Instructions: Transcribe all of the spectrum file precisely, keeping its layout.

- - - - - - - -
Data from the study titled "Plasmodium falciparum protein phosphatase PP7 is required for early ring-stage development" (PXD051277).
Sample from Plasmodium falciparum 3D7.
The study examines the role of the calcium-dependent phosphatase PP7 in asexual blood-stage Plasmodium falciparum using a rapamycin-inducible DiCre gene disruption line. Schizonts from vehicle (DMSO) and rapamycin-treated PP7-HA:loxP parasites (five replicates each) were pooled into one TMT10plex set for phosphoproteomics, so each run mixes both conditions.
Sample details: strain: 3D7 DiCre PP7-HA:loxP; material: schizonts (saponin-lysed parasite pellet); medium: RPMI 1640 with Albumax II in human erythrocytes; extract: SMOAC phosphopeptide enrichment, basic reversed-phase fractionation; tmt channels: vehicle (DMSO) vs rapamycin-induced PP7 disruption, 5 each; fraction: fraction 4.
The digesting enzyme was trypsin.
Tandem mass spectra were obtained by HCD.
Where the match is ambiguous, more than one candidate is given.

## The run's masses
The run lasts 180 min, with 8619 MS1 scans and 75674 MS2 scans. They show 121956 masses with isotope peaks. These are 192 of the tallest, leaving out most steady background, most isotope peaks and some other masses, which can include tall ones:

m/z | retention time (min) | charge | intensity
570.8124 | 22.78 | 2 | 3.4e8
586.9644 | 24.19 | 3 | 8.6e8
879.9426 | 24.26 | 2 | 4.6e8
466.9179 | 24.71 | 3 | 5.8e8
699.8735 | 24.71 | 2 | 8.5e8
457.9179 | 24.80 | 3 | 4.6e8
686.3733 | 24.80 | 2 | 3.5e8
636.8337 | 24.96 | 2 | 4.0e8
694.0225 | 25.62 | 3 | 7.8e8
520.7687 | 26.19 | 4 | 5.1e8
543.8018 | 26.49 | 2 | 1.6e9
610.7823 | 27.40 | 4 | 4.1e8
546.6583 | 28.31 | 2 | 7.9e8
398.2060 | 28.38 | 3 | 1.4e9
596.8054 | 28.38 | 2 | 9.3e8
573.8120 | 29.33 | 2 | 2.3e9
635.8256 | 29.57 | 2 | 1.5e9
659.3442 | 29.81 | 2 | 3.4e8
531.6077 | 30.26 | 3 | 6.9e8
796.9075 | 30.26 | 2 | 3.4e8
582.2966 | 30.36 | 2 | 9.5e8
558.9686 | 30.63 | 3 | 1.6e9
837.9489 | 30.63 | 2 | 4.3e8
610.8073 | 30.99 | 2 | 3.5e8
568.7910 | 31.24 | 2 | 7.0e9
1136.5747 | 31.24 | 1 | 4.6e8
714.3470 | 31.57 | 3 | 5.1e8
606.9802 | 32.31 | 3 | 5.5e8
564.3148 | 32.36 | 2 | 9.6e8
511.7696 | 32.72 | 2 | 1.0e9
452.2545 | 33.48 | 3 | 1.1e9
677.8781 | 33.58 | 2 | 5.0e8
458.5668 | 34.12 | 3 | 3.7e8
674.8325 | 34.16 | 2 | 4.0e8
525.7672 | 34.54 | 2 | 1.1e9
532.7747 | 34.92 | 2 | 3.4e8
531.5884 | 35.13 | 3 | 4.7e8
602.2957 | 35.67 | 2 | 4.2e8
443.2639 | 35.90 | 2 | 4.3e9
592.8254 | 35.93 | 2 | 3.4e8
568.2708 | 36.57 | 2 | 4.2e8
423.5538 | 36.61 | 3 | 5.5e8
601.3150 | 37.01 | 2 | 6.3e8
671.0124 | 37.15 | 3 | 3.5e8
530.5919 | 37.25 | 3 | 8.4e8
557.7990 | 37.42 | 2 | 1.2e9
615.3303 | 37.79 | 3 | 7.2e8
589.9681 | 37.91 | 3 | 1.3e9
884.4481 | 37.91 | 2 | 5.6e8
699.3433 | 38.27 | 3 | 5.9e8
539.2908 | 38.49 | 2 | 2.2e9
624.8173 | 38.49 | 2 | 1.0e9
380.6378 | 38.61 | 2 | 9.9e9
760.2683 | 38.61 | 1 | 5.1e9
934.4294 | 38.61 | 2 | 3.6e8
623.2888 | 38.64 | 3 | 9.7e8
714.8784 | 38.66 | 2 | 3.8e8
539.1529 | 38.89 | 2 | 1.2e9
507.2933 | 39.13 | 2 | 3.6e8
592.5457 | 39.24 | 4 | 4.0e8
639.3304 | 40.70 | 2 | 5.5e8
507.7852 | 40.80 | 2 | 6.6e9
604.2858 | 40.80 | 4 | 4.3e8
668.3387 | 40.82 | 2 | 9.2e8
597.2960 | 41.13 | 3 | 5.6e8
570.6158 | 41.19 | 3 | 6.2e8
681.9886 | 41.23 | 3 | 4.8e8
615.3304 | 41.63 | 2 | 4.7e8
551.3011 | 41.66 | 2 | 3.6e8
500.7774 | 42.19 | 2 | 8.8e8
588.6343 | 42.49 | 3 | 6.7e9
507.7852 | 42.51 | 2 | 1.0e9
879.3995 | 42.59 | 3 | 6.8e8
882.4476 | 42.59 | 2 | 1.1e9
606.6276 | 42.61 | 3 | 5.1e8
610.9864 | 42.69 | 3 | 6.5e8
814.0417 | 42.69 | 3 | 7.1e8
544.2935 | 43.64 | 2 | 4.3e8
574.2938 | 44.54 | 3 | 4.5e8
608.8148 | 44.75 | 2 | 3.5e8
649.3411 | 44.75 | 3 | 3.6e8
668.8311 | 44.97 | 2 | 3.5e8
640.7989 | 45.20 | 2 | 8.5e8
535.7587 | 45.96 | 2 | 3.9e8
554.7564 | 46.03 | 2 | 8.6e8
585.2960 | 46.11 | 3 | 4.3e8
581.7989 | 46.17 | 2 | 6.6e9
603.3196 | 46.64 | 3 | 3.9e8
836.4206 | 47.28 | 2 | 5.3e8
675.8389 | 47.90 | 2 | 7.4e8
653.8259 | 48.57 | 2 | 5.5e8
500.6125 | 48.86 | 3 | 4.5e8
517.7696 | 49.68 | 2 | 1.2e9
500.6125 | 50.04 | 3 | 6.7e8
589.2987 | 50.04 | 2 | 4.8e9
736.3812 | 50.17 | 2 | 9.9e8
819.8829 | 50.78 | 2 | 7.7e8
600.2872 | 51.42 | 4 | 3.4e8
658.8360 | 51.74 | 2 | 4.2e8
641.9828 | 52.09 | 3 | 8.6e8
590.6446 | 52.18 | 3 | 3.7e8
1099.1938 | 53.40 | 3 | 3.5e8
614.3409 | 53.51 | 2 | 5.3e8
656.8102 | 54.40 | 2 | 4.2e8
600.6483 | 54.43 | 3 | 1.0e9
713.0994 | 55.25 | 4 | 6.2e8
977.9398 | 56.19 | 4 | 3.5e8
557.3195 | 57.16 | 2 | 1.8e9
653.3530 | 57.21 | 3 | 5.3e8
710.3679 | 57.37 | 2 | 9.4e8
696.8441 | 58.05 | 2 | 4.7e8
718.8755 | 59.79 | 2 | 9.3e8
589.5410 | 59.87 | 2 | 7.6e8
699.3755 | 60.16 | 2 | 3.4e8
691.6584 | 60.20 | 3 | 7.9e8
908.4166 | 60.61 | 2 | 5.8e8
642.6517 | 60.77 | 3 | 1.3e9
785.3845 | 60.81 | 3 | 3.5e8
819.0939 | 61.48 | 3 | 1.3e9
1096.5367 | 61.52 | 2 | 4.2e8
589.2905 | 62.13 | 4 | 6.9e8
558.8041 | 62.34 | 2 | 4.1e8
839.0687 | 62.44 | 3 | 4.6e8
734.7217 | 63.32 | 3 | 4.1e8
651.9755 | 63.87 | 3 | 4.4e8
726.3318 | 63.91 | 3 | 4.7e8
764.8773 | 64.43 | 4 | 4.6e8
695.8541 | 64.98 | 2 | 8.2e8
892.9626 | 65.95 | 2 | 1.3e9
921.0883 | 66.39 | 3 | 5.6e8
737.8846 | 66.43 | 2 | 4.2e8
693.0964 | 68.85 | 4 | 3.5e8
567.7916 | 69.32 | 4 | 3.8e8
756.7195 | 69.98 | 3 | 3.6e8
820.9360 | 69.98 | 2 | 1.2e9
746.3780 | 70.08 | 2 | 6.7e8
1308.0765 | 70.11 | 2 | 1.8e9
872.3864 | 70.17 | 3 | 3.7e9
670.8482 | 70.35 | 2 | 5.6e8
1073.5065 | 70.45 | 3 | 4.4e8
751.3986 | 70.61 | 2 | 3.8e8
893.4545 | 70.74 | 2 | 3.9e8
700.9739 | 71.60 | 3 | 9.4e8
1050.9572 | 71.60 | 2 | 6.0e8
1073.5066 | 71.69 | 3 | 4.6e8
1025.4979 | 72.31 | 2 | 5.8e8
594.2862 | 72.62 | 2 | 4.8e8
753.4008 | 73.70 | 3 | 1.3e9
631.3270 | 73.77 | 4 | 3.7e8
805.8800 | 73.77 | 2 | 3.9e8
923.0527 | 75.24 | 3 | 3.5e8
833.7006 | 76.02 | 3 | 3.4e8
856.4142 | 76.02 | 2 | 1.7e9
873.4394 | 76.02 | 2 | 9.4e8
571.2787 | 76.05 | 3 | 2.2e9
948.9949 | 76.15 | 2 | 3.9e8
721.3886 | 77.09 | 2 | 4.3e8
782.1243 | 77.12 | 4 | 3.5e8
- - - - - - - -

Data from the study titled "Plasmodium falciparum protein phosphatase PP7 is required for early ring-stage development" (PXD051277).
Sample from Plasmodium falciparum 3D7.
The study examines the role of the calcium-dependent phosphatase PP7 in asexual blood-stage Plasmodium falciparum using a rapamycin-inducible DiCre gene disruption line. Schizonts from vehicle (DMSO) and rapamycin-treated PP7-HA:loxP parasites (five replicates each) were pooled into one TMT10plex set for phosphoproteomics, so each run mixes both conditions.
Sample details: strain: 3D7 DiCre PP7-HA:loxP; material: schizonts (saponin-lysed parasite pellet); medium: RPMI 1640 with Albumax II in human erythrocytes; extract: SMOAC phosphopeptide enrichment, basic reversed-phase fractionation; tmt channels: vehicle (DMSO) vs rapamycin-induced PP7 disruption, 5 each; fraction: fraction 4.
The digesting enzyme was trypsin.
Tandem mass spectra were obtained by HCD.
Where the match is ambiguous, more than one candidate is given.

## The run's masses
The run lasts 180 min, with 8619 MS1 scans and 75674 MS2 scans. They show 121956 masses with isotope peaks. These are 192 of the tallest, leaving out most steady background, most isotope peaks and some other masses, which can include tall ones:

m/z | retention time (min) | charge | intensity
570.8124 | 22.78 | 2 | 3.4e8
586.9644 | 24.19 | 3 | 8.6e8
879.9426 | 24.26 | 2 | 4.6e8
466.9179 | 24.71 | 3 | 5.8e8
699.8735 | 24.71 | 2 | 8.5e8
457.9179 | 24.80 | 3 | 4.6e8
686.3733 | 24.80 | 2 | 3.5e8
636.8337 | 24.96 | 2 | 4.0e8
694.0225 | 25.62 | 3 | 7.8e8
520.7687 | 26.19 | 4 | 5.1e8
543.8018 | 26.49 | 2 | 1.6e9
610.7823 | 27.40 | 4 | 4.1e8
546.6583 | 28.31 | 2 | 7.9e8
398.2060 | 28.38 | 3 | 1.4e9
596.8054 | 28.38 | 2 | 9.3e8
573.8120 | 29.33 | 2 | 2.3e9
635.8256 | 29.57 | 2 | 1.5e9
659.3442 | 29.81 | 2 | 3.4e8
531.6077 | 30.26 | 3 | 6.9e8
796.9075 | 30.26 | 2 | 3.4e8
582.2966 | 30.36 | 2 | 9.5e8
558.9686 | 30.63 | 3 | 1.6e9
837.9489 | 30.63 | 2 | 4.3e8
610.8073 | 30.99 | 2 | 3.5e8
568.7910 | 31.24 | 2 | 7.0e9
1136.5747 | 31.24 | 1 | 4.6e8
714.3470 | 31.57 | 3 | 5.1e8
606.9802 | 32.31 | 3 | 5.5e8
564.3148 | 32.36 | 2 | 9.6e8
511.7696 | 32.72 | 2 | 1.0e9
452.2545 | 33.48 | 3 | 1.1e9
677.8781 | 33.58 | 2 | 5.0e8
458.5668 | 34.12 | 3 | 3.7e8
674.8325 | 34.16 | 2 | 4.0e8
525.7672 | 34.54 | 2 | 1.1e9
532.7747 | 34.92 | 2 | 3.4e8
531.5884 | 35.13 | 3 | 4.7e8
602.2957 | 35.67 | 2 | 4.2e8
443.2639 | 35.90 | 2 | 4.3e9
592.8254 | 35.93 | 2 | 3.4e8
568.2708 | 36.57 | 2 | 4.2e8
423.5538 | 36.61 | 3 | 5.5e8
601.3150 | 37.01 | 2 | 6.3e8
671.0124 | 37.15 | 3 | 3.5e8
530.5919 | 37.25 | 3 | 8.4e8
557.7990 | 37.42 | 2 | 1.2e9
615.3303 | 37.79 | 3 | 7.2e8
589.9681 | 37.91 | 3 | 1.3e9
884.4481 | 37.91 | 2 | 5.6e8
699.3433 | 38.27 | 3 | 5.9e8
539.2908 | 38.49 | 2 | 2.2e9
624.8173 | 38.49 | 2 | 1.0e9
380.6378 | 38.61 | 2 | 9.9e9
760.2683 | 38.61 | 1 | 5.1e9
934.4294 | 38.61 | 2 | 3.6e8
623.2888 | 38.64 | 3 | 9.7e8
714.8784 | 38.66 | 2 | 3.8e8
539.1529 | 38.89 | 2 | 1.2e9
507.2933 | 39.13 | 2 | 3.6e8
592.5457 | 39.24 | 4 | 4.0e8
639.3304 | 40.70 | 2 | 5.5e8
507.7852 | 40.80 | 2 | 6.6e9
604.2858 | 40.80 | 4 | 4.3e8
668.3387 | 40.82 | 2 | 9.2e8
597.2960 | 41.13 | 3 | 5.6e8
570.6158 | 41.19 | 3 | 6.2e8
681.9886 | 41.23 | 3 | 4.8e8
615.3304 | 41.63 | 2 | 4.7e8
551.3011 | 41.66 | 2 | 3.6e8
500.7774 | 42.19 | 2 | 8.8e8
588.6343 | 42.49 | 3 | 6.7e9
507.7852 | 42.51 | 2 | 1.0e9
879.3995 | 42.59 | 3 | 6.8e8
882.4476 | 42.59 | 2 | 1.1e9
606.6276 | 42.61 | 3 | 5.1e8
610.9864 | 42.69 | 3 | 6.5e8
814.0417 | 42.69 | 3 | 7.1e8
544.2935 | 43.64 | 2 | 4.3e8
574.2938 | 44.54 | 3 | 4.5e8
608.8148 | 44.75 | 2 | 3.5e8
649.3411 | 44.75 | 3 | 3.6e8
668.8311 | 44.97 | 2 | 3.5e8
640.7989 | 45.20 | 2 | 8.5e8
535.7587 | 45.96 | 2 | 3.9e8
554.7564 | 46.03 | 2 | 8.6e8
585.2960 | 46.11 | 3 | 4.3e8
581.7989 | 46.17 | 2 | 6.6e9
603.3196 | 46.64 | 3 | 3.9e8
836.4206 | 47.28 | 2 | 5.3e8
675.8389 | 47.90 | 2 | 7.4e8
653.8259 | 48.57 | 2 | 5.5e8
500.6125 | 48.86 | 3 | 4.5e8
517.7696 | 49.68 | 2 | 1.2e9
500.6125 | 50.04 | 3 | 6.7e8
589.2987 | 50.04 | 2 | 4.8e9
736.3812 | 50.17 | 2 | 9.9e8
819.8829 | 50.78 | 2 | 7.7e8
600.2872 | 51.42 | 4 | 3.4e8
658.8360 | 51.74 | 2 | 4.2e8
641.9828 | 52.09 | 3 | 8.6e8
590.6446 | 52.18 | 3 | 3.7e8
1099.1938 | 53.40 | 3 | 3.5e8
614.3409 | 53.51 | 2 | 5.3e8
656.8102 | 54.40 | 2 | 4.2e8
600.6483 | 54.43 | 3 | 1.0e9
713.0994 | 55.25 | 4 | 6.2e8
977.9398 | 56.19 | 4 | 3.5e8
557.3195 | 57.16 | 2 | 1.8e9
653.3530 | 57.21 | 3 | 5.3e8
710.3679 | 57.37 | 2 | 9.4e8
696.8441 | 58.05 | 2 | 4.7e8
718.8755 | 59.79 | 2 | 9.3e8
589.5410 | 59.87 | 2 | 7.6e8
699.3755 | 60.16 | 2 | 3.4e8
691.6584 | 60.20 | 3 | 7.9e8
908.4166 | 60.61 | 2 | 5.8e8
642.6517 | 60.77 | 3 | 1.3e9
785.3845 | 60.81 | 3 | 3.5e8
819.0939 | 61.48 | 3 | 1.3e9
1096.5367 | 61.52 | 2 | 4.2e8
589.2905 | 62.13 | 4 | 6.9e8
558.8041 | 62.34 | 2 | 4.1e8
839.0687 | 62.44 | 3 | 4.6e8
734.7217 | 63.32 | 3 | 4.1e8
651.9755 | 63.87 | 3 | 4.4e8
726.3318 | 63.91 | 3 | 4.7e8
764.8773 | 64.43 | 4 | 4.6e8
695.8541 | 64.98 | 2 | 8.2e8
892.9626 | 65.95 | 2 | 1.3e9
921.0883 | 66.39 | 3 | 5.6e8
737.8846 | 66.43 | 2 | 4.2e8
693.0964 | 68.85 | 4 | 3.5e8
567.7916 | 69.32 | 4 | 3.8e8
756.7195 | 69.98 | 3 | 3.6e8
820.9360 | 69.98 | 2 | 1.2e9
746.3780 | 70.08 | 2 | 6.7e8
1308.0765 | 70.11 | 2 | 1.8e9
872.3864 | 70.17 | 3 | 3.7e9
670.8482 | 70.35 | 2 | 5.6e8
1073.5065 | 70.45 | 3 | 4.4e8
751.3986 | 70.61 | 2 | 3.8e8
893.4545 | 70.74 | 2 | 3.9e8
700.9739 | 71.60 | 3 | 9.4e8
1050.9572 | 71.60 | 2 | 6.0e8
1073.5066 | 71.69 | 3 | 4.6e8
1025.4979 | 72.31 | 2 | 5.8e8
594.2862 | 72.62 | 2 | 4.8e8
753.4008 | 73.70 | 3 | 1.3e9
631.3270 | 73.77 | 4 | 3.7e8
805.8800 | 73.77 | 2 | 3.9e8
923.0527 | 75.24 | 3 | 3.5e8
833.7006 | 76.02 | 3 | 3.4e8
856.4142 | 76.02 | 2 | 1.7e9
873.4394 | 76.02 | 2 | 9.4e8
571.2787 | 76.05 | 3 | 2.2e9
948.9949 | 76.15 | 2 | 3.9e8
721.3886 | 77.09 | 2 | 4.3e8
782.1243 | 77.12 | 4 | 3.5e8